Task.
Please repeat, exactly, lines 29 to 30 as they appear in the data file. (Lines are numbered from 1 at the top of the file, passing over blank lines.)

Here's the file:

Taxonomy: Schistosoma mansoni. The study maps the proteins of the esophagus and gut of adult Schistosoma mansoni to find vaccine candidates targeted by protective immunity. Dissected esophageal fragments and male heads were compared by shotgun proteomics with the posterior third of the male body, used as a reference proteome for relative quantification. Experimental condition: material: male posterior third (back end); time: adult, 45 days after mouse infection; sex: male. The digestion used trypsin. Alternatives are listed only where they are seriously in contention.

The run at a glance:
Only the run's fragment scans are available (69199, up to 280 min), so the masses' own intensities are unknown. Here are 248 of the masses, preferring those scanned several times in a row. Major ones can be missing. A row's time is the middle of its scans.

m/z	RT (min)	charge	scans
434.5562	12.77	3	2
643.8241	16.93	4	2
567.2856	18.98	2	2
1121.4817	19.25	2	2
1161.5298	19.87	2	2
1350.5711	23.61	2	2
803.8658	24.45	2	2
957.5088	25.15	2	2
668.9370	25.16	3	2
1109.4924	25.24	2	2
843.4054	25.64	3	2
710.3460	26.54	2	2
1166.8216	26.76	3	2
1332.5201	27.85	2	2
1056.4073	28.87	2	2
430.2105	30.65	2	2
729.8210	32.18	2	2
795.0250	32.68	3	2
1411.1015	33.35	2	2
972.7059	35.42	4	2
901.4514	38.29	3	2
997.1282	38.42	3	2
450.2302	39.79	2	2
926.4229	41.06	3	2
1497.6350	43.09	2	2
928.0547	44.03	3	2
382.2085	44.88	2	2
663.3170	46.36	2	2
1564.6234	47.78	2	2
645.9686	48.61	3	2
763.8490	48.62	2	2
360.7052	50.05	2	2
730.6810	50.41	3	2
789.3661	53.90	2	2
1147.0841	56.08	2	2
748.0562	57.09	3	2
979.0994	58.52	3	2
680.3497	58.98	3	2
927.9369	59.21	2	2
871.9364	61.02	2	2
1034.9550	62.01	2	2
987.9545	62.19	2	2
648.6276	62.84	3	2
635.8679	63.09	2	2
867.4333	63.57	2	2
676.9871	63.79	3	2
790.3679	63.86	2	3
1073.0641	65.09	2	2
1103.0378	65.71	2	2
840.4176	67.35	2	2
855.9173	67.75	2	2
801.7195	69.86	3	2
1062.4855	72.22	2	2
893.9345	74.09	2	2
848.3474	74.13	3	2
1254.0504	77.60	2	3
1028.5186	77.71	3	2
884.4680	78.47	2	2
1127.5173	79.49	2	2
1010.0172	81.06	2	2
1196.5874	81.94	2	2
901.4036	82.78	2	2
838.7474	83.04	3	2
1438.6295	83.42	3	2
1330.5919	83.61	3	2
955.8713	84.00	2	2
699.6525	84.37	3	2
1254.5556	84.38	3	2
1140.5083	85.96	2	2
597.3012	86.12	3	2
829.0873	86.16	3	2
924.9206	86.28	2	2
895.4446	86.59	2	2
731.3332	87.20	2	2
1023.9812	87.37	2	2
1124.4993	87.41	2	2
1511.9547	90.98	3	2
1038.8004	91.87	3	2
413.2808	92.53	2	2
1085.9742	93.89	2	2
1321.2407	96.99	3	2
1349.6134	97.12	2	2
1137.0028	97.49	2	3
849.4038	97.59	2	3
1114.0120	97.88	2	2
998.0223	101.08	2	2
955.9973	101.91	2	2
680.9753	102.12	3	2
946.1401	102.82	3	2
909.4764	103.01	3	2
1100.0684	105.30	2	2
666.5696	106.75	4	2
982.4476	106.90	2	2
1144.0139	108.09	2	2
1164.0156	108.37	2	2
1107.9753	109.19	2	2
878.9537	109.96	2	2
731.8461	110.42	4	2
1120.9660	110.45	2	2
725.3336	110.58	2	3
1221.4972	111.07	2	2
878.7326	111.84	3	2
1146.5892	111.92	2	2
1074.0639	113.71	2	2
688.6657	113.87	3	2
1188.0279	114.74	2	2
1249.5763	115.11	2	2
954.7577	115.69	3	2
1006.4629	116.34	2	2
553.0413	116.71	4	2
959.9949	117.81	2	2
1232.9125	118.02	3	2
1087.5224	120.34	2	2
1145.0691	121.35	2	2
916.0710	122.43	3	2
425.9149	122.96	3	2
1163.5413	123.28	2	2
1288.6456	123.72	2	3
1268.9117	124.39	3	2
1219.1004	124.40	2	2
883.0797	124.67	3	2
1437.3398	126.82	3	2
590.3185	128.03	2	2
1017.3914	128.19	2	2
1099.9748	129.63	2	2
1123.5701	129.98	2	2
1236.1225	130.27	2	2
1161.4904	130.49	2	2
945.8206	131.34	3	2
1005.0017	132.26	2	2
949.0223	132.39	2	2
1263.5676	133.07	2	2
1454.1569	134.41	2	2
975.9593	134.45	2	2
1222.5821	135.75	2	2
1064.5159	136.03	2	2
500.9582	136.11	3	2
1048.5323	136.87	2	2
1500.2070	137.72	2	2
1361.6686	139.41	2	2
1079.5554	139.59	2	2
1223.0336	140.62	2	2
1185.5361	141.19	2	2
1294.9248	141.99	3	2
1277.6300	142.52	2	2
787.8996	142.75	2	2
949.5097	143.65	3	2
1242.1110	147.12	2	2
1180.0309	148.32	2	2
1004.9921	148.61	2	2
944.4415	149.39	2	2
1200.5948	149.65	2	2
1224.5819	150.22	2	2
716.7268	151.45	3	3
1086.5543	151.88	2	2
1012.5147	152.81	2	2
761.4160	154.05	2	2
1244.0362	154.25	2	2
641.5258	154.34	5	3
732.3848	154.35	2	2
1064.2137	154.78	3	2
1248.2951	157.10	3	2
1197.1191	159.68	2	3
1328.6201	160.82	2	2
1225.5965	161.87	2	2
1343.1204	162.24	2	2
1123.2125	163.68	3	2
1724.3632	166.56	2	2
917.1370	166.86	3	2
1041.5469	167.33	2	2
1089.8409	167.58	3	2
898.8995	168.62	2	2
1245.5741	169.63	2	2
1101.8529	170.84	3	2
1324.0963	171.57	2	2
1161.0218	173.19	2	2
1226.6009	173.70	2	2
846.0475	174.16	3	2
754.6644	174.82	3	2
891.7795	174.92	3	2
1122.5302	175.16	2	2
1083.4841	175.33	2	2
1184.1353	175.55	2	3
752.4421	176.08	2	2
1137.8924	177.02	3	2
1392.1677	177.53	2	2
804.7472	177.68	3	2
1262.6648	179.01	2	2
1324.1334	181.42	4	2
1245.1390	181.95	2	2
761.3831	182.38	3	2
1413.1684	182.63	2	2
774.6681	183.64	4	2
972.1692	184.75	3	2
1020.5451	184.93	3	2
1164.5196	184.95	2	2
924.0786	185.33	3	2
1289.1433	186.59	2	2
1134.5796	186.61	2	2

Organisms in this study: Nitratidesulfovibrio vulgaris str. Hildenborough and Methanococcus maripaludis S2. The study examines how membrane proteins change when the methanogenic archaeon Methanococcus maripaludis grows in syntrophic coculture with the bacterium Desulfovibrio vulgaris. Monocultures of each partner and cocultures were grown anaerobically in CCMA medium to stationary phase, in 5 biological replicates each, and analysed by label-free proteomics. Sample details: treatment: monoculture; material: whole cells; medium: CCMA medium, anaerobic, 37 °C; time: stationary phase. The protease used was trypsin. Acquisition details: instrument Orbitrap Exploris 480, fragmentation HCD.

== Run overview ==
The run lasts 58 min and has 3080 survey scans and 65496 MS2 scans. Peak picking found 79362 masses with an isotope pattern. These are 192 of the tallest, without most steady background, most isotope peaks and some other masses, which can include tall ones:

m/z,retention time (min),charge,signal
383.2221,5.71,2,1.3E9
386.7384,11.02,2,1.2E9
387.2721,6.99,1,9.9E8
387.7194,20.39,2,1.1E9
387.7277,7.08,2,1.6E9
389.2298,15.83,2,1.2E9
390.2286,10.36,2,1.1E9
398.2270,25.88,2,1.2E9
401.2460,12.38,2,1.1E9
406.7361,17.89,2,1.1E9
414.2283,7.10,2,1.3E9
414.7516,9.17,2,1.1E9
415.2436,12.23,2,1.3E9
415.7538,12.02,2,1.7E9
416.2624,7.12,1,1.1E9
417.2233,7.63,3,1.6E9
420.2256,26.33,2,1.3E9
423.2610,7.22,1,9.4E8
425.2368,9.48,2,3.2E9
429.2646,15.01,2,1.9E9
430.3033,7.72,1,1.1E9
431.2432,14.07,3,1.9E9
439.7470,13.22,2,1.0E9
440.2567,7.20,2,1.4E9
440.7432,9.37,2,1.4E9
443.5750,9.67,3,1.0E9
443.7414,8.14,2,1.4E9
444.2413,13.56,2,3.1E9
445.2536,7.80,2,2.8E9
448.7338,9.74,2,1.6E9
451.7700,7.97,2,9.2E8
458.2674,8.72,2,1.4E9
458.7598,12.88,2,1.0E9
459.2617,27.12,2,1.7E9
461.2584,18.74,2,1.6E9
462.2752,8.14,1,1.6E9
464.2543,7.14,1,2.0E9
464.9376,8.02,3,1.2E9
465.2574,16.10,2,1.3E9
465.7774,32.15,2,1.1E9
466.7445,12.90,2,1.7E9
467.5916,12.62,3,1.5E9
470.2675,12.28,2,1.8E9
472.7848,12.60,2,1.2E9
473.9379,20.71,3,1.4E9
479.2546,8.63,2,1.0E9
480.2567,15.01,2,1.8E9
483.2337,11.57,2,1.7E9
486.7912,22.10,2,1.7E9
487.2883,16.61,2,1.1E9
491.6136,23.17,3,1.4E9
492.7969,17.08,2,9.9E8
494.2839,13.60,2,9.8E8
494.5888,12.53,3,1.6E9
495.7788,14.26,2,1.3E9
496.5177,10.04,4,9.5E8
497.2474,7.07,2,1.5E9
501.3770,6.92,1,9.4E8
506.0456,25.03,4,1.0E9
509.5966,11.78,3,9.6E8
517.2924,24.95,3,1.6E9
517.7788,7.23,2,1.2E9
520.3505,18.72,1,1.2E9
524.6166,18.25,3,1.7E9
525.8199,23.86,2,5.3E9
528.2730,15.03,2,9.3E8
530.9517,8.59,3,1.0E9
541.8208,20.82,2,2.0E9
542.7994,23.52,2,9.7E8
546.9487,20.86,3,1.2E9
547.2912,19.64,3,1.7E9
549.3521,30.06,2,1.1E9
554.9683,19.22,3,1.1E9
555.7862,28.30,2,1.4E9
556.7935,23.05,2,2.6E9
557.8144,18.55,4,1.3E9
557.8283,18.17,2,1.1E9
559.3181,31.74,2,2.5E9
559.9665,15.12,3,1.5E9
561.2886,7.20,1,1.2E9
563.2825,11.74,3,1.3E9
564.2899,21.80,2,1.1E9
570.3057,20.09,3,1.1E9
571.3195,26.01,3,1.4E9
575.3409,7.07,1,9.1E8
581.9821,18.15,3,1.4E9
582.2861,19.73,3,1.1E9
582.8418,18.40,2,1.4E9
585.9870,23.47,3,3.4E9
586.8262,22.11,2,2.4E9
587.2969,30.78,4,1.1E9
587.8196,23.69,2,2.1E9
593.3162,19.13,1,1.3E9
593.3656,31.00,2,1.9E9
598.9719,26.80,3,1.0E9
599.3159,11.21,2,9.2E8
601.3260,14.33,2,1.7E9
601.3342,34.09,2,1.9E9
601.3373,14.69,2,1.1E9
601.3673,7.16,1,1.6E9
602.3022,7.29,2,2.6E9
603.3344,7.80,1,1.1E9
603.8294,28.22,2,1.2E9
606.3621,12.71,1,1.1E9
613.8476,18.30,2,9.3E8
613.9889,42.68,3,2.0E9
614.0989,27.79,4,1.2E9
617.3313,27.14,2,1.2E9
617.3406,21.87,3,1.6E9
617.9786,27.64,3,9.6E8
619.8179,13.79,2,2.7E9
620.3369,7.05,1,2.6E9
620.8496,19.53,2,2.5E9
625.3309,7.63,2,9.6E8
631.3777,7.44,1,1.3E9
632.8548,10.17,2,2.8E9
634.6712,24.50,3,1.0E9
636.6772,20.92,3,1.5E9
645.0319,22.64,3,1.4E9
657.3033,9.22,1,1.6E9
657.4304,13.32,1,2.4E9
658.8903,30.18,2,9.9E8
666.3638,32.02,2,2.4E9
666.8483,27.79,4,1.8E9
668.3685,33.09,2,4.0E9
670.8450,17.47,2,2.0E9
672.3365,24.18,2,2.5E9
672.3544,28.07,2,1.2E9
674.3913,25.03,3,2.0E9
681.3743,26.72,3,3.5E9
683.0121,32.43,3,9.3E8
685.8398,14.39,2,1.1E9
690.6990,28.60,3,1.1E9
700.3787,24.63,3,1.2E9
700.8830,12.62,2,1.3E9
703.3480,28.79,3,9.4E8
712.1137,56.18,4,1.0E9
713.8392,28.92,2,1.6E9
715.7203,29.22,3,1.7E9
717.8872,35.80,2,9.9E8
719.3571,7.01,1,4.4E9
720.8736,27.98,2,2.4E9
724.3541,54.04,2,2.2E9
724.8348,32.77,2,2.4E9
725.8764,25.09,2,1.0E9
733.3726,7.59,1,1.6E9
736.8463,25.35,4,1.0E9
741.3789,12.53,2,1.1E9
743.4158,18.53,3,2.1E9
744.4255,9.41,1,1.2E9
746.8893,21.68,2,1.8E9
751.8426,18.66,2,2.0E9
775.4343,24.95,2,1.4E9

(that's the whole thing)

1497.6350	43.09	2	2
928.0547	44.03	3	2